Tag: miracles

Miracles and the Ad Hoc Fallacy

According to one atheist, the ad hoc fallacy:

is normally used more narrowly to refer to some explanation which is exists for no other reason but to save a favored hypothesis.

Typically, you will see statements referred to as “ad hoc rationalizations” or “ad hoc explanations” when someone’s attempt to explain an event is effectively disputed or undermined and so the speaker reaches for some way to salvage what he can. The result is an “explanation” which is not very coherent, does not really “explain” anything at all, and which has no testable consequences – even though to someone already inclined to believe it, it certainly looks valid.

Here is a commonly cited example:

I was healed from cancer by God!
Really? Does that mean that God will heal all others with cancer?
Well… God works in mysterious ways.

The author uses this examples to identify three key characteristics of an ad hoc fallacy. I will respond to each below:

A key characteristic of ad hoc rationalizations is that the “explanation” offered is only expected to apply to the one instance in question. For whatever reason, it is not applied any other time or place and is not offered as a general principle. Note in the above that God’s “miraculous powers of healing” are not applied to all cancer sufferers, but only this one at this time and for reasons which are completely unknown.

This is confused. Even if we accept the tedious formulation of this argument (why assume one is healed requires all are healed), I don’t see a reason to suggest this explanation must apply only to this one instance. The idea that divine providence is mysterious could apply to a great many miraculous healings.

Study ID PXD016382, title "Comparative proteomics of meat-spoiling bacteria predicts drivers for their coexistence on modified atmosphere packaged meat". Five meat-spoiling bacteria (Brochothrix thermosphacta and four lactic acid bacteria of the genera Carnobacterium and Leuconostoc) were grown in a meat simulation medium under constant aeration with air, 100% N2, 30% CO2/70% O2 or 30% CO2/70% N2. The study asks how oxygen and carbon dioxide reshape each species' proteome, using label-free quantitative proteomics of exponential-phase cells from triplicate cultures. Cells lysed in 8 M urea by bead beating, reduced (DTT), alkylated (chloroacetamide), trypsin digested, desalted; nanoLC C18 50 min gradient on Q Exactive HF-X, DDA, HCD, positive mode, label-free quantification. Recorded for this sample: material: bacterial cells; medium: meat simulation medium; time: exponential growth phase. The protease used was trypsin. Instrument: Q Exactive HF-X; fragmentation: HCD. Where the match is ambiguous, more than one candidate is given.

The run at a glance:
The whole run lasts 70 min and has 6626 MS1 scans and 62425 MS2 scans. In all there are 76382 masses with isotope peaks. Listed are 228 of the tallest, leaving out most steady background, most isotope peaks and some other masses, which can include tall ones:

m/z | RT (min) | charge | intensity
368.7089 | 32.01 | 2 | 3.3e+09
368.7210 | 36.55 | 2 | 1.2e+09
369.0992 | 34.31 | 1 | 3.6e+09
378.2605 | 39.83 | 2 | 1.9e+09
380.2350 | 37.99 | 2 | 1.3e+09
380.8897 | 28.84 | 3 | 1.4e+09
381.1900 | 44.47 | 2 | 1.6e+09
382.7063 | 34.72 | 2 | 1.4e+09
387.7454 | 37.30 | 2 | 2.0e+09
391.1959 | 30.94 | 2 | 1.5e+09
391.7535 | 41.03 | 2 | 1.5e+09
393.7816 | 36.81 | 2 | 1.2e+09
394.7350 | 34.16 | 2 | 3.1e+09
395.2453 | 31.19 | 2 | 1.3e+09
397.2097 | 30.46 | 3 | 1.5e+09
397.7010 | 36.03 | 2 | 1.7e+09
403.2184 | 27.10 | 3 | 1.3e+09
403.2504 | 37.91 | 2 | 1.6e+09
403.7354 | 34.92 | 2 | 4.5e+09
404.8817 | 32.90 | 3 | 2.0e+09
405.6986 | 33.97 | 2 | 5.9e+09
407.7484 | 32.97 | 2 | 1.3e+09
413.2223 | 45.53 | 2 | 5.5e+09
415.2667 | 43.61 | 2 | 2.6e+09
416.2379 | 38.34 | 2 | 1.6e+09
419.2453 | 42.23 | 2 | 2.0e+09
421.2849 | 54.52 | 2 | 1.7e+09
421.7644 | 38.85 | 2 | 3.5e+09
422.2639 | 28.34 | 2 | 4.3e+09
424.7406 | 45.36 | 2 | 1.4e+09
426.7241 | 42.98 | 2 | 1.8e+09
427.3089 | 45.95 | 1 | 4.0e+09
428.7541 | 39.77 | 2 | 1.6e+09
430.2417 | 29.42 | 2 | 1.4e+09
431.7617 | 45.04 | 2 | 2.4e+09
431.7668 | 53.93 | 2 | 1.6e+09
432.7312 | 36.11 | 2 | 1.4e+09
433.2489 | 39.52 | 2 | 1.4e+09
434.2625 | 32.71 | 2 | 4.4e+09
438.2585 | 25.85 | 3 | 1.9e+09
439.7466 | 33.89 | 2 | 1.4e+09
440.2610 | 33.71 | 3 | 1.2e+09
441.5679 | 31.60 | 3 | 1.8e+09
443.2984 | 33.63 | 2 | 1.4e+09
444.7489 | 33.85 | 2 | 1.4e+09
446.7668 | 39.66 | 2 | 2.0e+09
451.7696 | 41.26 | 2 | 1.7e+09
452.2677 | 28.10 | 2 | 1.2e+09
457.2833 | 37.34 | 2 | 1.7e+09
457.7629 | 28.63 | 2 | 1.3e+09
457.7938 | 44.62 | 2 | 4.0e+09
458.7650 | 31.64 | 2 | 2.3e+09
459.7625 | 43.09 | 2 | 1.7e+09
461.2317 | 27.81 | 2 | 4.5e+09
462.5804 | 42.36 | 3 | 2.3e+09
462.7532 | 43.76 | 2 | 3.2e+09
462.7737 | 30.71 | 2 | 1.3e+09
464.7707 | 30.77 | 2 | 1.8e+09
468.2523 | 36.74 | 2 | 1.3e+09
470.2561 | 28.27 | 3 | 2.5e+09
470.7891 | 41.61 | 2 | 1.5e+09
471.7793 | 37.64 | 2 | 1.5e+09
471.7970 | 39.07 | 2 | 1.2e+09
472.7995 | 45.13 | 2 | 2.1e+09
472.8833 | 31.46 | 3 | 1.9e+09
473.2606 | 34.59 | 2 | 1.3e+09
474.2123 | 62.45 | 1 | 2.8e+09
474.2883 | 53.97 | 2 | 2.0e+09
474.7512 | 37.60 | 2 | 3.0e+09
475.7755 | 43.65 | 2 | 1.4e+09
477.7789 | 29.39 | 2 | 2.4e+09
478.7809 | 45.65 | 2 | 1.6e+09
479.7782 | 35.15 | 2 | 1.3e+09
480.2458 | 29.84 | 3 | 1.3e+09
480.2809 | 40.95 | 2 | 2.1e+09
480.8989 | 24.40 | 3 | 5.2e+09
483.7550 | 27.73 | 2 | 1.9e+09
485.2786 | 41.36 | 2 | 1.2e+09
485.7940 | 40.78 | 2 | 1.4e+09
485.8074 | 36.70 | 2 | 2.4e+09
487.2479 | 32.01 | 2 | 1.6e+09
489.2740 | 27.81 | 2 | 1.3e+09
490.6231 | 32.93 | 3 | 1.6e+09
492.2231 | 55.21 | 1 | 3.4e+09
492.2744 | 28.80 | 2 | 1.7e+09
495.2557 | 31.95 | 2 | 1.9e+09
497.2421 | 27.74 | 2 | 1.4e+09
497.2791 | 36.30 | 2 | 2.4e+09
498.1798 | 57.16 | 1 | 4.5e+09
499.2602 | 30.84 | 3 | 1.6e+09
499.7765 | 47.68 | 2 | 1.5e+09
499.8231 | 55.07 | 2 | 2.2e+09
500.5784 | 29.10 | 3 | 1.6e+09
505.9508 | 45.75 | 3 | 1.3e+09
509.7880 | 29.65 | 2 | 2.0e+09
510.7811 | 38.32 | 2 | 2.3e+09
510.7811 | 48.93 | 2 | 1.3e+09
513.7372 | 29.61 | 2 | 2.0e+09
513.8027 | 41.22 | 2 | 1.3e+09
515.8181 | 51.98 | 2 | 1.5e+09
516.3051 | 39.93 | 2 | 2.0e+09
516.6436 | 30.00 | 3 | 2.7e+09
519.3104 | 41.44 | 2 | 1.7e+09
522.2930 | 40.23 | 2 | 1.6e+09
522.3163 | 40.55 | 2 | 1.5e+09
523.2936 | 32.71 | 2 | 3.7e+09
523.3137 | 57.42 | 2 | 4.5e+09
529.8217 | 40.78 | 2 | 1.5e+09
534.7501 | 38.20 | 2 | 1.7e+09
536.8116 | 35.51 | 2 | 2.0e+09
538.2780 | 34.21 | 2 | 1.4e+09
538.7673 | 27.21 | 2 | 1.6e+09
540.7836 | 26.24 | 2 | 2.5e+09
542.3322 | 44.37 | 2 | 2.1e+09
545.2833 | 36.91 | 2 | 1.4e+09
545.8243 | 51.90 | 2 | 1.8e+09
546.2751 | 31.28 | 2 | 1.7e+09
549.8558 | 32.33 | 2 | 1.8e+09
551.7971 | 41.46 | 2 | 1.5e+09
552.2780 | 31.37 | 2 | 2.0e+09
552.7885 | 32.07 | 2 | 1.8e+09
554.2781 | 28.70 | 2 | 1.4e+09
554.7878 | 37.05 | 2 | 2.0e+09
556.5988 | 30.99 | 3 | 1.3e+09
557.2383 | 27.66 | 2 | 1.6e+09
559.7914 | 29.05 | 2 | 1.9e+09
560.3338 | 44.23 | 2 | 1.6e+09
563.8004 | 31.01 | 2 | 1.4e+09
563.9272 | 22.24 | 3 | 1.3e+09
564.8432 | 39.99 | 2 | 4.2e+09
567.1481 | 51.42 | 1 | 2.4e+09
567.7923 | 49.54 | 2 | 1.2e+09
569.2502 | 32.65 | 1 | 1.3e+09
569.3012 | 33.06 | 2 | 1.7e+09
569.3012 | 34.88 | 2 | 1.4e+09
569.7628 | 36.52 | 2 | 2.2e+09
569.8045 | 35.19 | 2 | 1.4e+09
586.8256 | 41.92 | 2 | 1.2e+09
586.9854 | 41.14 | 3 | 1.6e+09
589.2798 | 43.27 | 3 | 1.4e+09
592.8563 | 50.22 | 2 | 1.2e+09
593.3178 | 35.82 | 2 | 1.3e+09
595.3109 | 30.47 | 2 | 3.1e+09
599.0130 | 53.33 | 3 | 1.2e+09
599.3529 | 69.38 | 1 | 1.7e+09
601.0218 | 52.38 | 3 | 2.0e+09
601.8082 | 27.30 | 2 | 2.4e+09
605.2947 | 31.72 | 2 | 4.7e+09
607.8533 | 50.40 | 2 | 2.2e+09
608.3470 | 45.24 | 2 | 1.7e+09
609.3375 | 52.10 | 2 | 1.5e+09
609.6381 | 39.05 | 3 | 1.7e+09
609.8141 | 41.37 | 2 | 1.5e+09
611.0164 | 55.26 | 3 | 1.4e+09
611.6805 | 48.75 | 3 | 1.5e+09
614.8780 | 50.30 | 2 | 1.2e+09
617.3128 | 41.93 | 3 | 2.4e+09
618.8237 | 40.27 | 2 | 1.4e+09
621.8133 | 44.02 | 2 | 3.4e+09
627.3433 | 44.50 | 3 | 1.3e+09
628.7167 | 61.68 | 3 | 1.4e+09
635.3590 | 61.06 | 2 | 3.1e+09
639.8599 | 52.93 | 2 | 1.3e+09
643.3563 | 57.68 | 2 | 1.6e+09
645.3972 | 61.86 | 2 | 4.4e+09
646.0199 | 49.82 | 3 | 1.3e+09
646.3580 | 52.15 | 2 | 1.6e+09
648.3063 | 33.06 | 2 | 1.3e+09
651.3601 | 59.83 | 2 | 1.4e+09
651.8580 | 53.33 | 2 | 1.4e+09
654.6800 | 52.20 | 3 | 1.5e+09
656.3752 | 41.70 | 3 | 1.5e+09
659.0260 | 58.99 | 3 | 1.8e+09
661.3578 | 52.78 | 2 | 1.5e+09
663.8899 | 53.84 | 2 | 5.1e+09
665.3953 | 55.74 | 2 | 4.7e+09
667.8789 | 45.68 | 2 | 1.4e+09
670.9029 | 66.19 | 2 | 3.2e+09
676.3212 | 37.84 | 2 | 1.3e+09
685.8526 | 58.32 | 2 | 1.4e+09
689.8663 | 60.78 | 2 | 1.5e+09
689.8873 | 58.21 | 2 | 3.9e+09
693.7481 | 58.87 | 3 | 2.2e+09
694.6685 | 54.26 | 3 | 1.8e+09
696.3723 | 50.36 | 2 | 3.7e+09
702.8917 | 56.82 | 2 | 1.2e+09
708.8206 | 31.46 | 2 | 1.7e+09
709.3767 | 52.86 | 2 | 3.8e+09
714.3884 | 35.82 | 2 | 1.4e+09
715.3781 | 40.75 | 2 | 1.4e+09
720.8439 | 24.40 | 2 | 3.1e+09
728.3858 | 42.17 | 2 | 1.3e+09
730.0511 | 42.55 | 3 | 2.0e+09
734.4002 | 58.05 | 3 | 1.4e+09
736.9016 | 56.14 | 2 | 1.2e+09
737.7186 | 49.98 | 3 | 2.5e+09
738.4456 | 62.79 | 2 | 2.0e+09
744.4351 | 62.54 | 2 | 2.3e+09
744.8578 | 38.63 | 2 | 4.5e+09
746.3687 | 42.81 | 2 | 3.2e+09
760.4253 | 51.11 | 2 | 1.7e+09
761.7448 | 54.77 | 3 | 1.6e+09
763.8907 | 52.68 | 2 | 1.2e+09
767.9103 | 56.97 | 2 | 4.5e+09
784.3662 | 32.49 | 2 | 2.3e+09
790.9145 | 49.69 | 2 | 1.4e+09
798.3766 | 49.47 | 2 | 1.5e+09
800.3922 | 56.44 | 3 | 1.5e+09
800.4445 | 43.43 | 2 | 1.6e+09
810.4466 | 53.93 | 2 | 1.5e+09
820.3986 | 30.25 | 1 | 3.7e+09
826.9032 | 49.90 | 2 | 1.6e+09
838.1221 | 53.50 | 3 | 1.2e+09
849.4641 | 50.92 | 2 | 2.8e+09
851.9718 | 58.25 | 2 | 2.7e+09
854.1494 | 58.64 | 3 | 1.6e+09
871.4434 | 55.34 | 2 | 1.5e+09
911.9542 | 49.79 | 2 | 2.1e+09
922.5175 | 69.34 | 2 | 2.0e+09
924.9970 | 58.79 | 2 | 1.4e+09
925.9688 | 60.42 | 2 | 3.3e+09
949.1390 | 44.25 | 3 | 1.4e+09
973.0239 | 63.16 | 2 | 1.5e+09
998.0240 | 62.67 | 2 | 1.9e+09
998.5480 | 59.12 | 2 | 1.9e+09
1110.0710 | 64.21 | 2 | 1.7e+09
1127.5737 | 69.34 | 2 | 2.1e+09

This reply also seems to treat God’s healing activities as a uniform power or principle, rather than as an act of agency. But why expect that these miraculous powers should apply to all cancer sufferers?

Another key characteristic of an ad hoc rationalization is that it contradicts some other basic assumption – and often an assumption which is was either explicit or implicit in the original explanation itself. That is why, usually, an ad hoc statement is only applied in one instance and then quickly forgotten. Because of this, ad hoc explanations are often cited as an example of the fallacy of Special Pleading. In the above, the idea that not everyone will be healed by God contradicts the common belief that God loves everyone equally.

1) The term equally is hopelessly ambiguous. Is this supposed to imply that everyone should be treated in exactly the same way by God? I am going to assume otherwise, since this dissolves into absurdity almost immediately: does God love unequally when he creates one person taller than another?

2) Does it mean that if one good thing happens to one person, it should happen to everyone? For example, if one person gets a certain amount of money, everyone should get that amount of money too? That would be a set of miracles that treat everyone to the same good, yet clearly the cumulative effect would be merely to and devalue currency. And people value or use money differently than others. So I don’t imagine it’s that.

3) Or is equally only to do with the reduction of suffering (of certain kinds?) when someone asks for relief? For example, if a notorious, unrepentant serial killer–who is likely to kill again–is dying of cancer, should God heal him because a virtuous, selfless relief worker was healed of cancer last week?

4) While I am having trouble even salvaging this argument, at this point it’s trivial to note that no standard conception of Christian doctrine asserts any of these ideas. And Scripture is filled with examples of God treating various members of his people, whom he loves, differently. For example, compare Jesus’ fascinating treatment of Mary and Martha in John 11 (which the text identifies as an expression of Jesus’ “love”) as they dealt with the death of Lazarus.

5) I am also unclear what is meant by loves. Is the idea of love here that everyone should be happy, that serious suffering is contradictory the idea of a God who loves equally? That may work for definitions of Christianity languishing in Moral Therapeutic Deism, but it does not have any currency with theological frameworks that: (a) allow for suffering to produce more good (including personal joy and pleasure) than would have existed without it; and, (b) define love (agape) according to its New Testament use.